My advice? Stop fretting, eat more and exercise less! You're making things worse, the way you're carrying on.
Forget calorie-counting. It's a very un-natural way to eat. Concentrate on nutritional content. There is no magic diet for hypos, just eat good clean food. No processed foods but don't freak out about a little sugar from time to time. And don't do crazy things like cutting out salt! On the other hand, make sure that no unfermented soy ever passes your lips. It's not even food.
This is what happens : you go on a low calorie diet, and your body slows down your conversion of T4 to T3. You are hypo, and taking T4 only, so your only source of T3 - the active hormone - is conversion of T4, and that takes a lot of calories. You then go to the gym and 'exercise like mad', and use up all your calories. So, conversion stops. And, then, the exercise uses up what little T3 you've got, which you can't replace because you've got not calories, so you get more and more hypo, and put on more and more weight. Result! Not.
That's what being hypo means : low T3. T3 is needed by every single cell in your body to function correctly. If there's not enough to go round, then all sorts of weird symptoms occur. On of the symptoms is putting on weight and having difficulty losing it. But, who ever said that weight-gain was fat? More than likely it isn't. Hypos get this delightful substance called mucin, that snuggles up under the skin and absorbs water. Lot's and lots of water! And water is very heavy. And no amount of starving yourself, or killing yourself at the gym is going to get rid of it. Why would it?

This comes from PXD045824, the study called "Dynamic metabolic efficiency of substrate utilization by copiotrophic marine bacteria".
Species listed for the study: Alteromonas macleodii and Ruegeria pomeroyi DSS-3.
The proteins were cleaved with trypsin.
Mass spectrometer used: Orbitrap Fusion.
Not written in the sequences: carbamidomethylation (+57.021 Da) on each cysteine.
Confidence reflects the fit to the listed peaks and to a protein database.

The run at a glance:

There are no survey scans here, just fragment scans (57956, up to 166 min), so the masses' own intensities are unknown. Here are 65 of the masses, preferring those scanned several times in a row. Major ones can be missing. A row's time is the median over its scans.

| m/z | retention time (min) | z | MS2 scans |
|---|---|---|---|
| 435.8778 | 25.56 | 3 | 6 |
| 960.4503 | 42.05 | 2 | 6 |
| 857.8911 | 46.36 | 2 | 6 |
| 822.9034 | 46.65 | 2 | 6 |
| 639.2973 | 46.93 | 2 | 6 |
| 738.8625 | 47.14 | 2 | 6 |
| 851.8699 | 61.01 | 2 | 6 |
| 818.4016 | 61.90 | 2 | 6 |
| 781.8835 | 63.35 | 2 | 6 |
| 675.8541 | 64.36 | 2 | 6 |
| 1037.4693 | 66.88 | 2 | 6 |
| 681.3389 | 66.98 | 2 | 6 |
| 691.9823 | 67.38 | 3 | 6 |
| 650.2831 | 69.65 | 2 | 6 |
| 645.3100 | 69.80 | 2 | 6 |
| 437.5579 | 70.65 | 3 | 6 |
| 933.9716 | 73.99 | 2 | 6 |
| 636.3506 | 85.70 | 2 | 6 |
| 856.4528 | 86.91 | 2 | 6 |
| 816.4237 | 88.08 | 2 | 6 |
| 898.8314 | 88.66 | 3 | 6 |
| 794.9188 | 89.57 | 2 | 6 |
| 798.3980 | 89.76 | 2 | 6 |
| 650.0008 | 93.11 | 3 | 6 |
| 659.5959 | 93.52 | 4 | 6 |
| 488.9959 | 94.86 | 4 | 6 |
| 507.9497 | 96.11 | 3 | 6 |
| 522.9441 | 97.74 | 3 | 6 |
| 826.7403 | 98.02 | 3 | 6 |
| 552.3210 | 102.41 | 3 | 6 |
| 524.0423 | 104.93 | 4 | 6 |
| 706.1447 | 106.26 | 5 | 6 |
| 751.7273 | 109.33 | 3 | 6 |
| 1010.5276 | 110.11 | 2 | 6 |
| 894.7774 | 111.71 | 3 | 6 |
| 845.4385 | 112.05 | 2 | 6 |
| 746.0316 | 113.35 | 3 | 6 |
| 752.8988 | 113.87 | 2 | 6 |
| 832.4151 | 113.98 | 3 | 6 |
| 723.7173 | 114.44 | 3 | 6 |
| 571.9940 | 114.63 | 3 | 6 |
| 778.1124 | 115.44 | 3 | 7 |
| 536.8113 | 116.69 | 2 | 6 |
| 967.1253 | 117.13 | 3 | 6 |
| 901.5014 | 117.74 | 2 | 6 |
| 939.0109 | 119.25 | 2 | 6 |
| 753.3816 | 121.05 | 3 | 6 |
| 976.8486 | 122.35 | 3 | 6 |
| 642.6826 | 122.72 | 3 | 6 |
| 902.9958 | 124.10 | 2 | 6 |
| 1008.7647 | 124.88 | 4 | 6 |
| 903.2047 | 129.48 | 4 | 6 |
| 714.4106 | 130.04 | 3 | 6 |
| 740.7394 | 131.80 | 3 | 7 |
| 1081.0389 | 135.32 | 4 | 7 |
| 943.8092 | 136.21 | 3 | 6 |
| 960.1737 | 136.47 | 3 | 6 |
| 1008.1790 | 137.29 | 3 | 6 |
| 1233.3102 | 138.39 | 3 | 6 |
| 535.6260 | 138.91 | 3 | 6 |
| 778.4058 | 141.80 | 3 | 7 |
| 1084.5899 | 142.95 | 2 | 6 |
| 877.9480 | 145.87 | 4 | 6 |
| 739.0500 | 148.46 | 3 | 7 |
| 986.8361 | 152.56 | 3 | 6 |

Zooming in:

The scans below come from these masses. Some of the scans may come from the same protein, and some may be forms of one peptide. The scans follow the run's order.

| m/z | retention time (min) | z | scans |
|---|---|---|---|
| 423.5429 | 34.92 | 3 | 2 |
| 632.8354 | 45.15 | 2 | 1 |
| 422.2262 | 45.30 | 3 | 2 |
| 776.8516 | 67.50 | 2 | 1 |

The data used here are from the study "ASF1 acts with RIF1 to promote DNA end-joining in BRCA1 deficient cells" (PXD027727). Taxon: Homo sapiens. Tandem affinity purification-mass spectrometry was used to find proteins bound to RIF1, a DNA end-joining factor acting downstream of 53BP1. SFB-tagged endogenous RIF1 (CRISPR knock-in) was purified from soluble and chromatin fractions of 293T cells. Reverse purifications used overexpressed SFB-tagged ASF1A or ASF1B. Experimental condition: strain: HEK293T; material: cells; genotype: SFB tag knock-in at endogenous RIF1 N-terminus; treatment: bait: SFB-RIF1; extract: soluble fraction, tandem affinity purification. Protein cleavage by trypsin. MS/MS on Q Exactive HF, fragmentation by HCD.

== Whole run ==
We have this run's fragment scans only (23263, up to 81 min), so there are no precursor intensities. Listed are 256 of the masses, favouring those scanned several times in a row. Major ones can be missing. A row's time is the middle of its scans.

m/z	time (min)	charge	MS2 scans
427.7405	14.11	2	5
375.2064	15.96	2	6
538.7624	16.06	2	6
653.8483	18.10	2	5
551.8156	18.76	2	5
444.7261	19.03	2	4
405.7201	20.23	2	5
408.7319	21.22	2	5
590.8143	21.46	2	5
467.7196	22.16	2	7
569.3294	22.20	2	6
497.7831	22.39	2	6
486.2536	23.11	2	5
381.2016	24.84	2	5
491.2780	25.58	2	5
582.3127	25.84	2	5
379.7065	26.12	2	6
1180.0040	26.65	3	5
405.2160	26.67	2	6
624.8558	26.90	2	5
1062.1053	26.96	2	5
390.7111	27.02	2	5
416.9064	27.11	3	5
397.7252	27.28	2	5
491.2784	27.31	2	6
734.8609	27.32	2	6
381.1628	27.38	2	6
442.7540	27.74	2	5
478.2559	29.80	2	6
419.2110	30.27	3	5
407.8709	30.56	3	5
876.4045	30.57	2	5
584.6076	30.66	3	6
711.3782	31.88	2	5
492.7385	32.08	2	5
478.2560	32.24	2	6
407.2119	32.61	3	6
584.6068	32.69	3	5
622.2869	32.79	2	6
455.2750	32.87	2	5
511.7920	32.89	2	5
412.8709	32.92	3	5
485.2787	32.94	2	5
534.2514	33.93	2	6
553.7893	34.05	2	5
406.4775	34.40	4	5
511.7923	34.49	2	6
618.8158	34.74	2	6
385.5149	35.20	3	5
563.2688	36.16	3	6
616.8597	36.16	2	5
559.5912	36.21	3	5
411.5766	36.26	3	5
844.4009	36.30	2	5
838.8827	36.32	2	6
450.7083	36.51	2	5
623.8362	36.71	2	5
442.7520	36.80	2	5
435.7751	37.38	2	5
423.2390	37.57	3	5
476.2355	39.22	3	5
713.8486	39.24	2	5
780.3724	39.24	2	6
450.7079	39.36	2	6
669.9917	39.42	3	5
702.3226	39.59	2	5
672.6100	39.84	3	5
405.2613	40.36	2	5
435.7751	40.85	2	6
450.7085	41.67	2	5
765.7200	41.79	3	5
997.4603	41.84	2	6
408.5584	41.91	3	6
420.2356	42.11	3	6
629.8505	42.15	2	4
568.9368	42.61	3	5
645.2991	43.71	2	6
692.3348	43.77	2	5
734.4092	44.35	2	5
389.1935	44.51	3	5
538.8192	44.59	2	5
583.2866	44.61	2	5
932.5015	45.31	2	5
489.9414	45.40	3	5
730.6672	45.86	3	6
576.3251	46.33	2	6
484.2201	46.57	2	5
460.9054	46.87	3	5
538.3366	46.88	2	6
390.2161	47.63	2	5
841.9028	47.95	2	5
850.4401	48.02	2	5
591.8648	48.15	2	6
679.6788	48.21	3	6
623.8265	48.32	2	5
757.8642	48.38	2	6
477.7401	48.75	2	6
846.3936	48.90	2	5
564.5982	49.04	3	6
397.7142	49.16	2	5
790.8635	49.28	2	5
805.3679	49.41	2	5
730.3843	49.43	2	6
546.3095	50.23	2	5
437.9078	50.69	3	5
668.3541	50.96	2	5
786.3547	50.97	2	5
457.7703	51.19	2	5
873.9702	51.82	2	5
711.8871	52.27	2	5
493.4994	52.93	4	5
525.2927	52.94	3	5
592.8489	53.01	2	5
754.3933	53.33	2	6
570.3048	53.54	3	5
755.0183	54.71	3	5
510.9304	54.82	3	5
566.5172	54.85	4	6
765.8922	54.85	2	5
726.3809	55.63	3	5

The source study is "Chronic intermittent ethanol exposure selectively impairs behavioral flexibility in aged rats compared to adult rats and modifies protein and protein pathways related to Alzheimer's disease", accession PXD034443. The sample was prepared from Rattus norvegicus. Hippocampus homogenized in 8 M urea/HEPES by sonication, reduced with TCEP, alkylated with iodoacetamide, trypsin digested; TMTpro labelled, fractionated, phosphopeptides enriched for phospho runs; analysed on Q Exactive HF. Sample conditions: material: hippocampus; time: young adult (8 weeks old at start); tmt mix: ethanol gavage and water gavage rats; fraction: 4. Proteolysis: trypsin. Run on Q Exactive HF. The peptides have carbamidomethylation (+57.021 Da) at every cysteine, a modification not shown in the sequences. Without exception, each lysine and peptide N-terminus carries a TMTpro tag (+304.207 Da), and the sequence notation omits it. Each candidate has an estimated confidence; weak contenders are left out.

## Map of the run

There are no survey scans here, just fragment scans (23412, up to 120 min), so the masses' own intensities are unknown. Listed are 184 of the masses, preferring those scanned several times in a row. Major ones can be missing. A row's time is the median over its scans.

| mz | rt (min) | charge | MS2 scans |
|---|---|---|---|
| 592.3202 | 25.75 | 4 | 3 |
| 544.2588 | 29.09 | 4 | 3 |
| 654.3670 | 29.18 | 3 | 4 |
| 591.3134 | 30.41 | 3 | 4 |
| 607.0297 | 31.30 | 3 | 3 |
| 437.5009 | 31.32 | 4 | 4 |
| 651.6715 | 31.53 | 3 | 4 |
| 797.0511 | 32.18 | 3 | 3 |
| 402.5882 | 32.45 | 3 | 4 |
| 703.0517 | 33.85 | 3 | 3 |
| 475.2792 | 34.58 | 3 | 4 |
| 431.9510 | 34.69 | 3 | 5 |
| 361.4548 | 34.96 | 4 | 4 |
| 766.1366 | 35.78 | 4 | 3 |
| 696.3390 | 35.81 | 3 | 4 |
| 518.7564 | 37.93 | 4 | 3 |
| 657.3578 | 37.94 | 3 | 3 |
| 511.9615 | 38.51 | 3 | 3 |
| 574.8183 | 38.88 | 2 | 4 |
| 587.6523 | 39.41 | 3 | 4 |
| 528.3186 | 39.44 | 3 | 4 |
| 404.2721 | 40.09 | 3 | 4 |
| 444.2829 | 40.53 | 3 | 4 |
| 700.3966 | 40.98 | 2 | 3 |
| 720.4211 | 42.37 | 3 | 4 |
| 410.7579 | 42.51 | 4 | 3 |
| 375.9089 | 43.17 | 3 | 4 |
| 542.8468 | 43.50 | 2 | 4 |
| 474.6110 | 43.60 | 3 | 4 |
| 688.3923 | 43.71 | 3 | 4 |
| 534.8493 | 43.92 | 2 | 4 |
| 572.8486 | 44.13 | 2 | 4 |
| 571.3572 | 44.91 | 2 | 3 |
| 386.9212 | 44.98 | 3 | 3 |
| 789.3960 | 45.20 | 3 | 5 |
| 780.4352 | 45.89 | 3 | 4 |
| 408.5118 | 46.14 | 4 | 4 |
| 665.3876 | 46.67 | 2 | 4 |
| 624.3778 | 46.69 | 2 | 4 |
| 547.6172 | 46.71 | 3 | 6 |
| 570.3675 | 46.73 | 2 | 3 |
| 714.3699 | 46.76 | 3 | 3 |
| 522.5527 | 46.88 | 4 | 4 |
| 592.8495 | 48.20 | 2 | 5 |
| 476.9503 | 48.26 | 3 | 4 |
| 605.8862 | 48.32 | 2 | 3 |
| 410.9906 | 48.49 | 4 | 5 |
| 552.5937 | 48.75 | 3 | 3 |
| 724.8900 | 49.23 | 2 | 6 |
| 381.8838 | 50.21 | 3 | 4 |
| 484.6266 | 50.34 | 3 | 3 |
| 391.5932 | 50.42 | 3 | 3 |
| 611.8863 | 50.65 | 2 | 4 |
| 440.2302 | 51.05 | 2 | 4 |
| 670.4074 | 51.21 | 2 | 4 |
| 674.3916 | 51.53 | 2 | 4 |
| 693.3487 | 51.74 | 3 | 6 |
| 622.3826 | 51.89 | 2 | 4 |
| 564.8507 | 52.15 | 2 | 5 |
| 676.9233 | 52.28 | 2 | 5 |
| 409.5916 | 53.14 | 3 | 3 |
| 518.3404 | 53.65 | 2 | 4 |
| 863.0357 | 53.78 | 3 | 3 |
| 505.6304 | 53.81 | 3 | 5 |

You are only on a starter dose : 50 mcg. How long have you been on that dose? When did you last have labs done? Do you know the results? Did you get a print-out of them? If not, get one, and post your results here, with the ranges. You have got to be under-medicated on such a low dose, so what chance weight-loss? None. These things take time, I'm afraid. Hormones have to be started low and increased slowly. And doctors know little about hormones, and often don't understand the necessity of increasing doses. I'm afraid you have got to learn about your disease and how to treat it, and how to look after your new body, which isn't going to react like a healthy body, anymore. And, it needs more calories than you're giving it at the moment, to be able to cope with these new challenges it's facing. So, be kind to yourself and forget this obsession with your weight. It will come. With time and correct treatment you will lose the weight. But, with hypo, any attempt at short-cuts just ends up with you back to square one. Patience is the key word, here.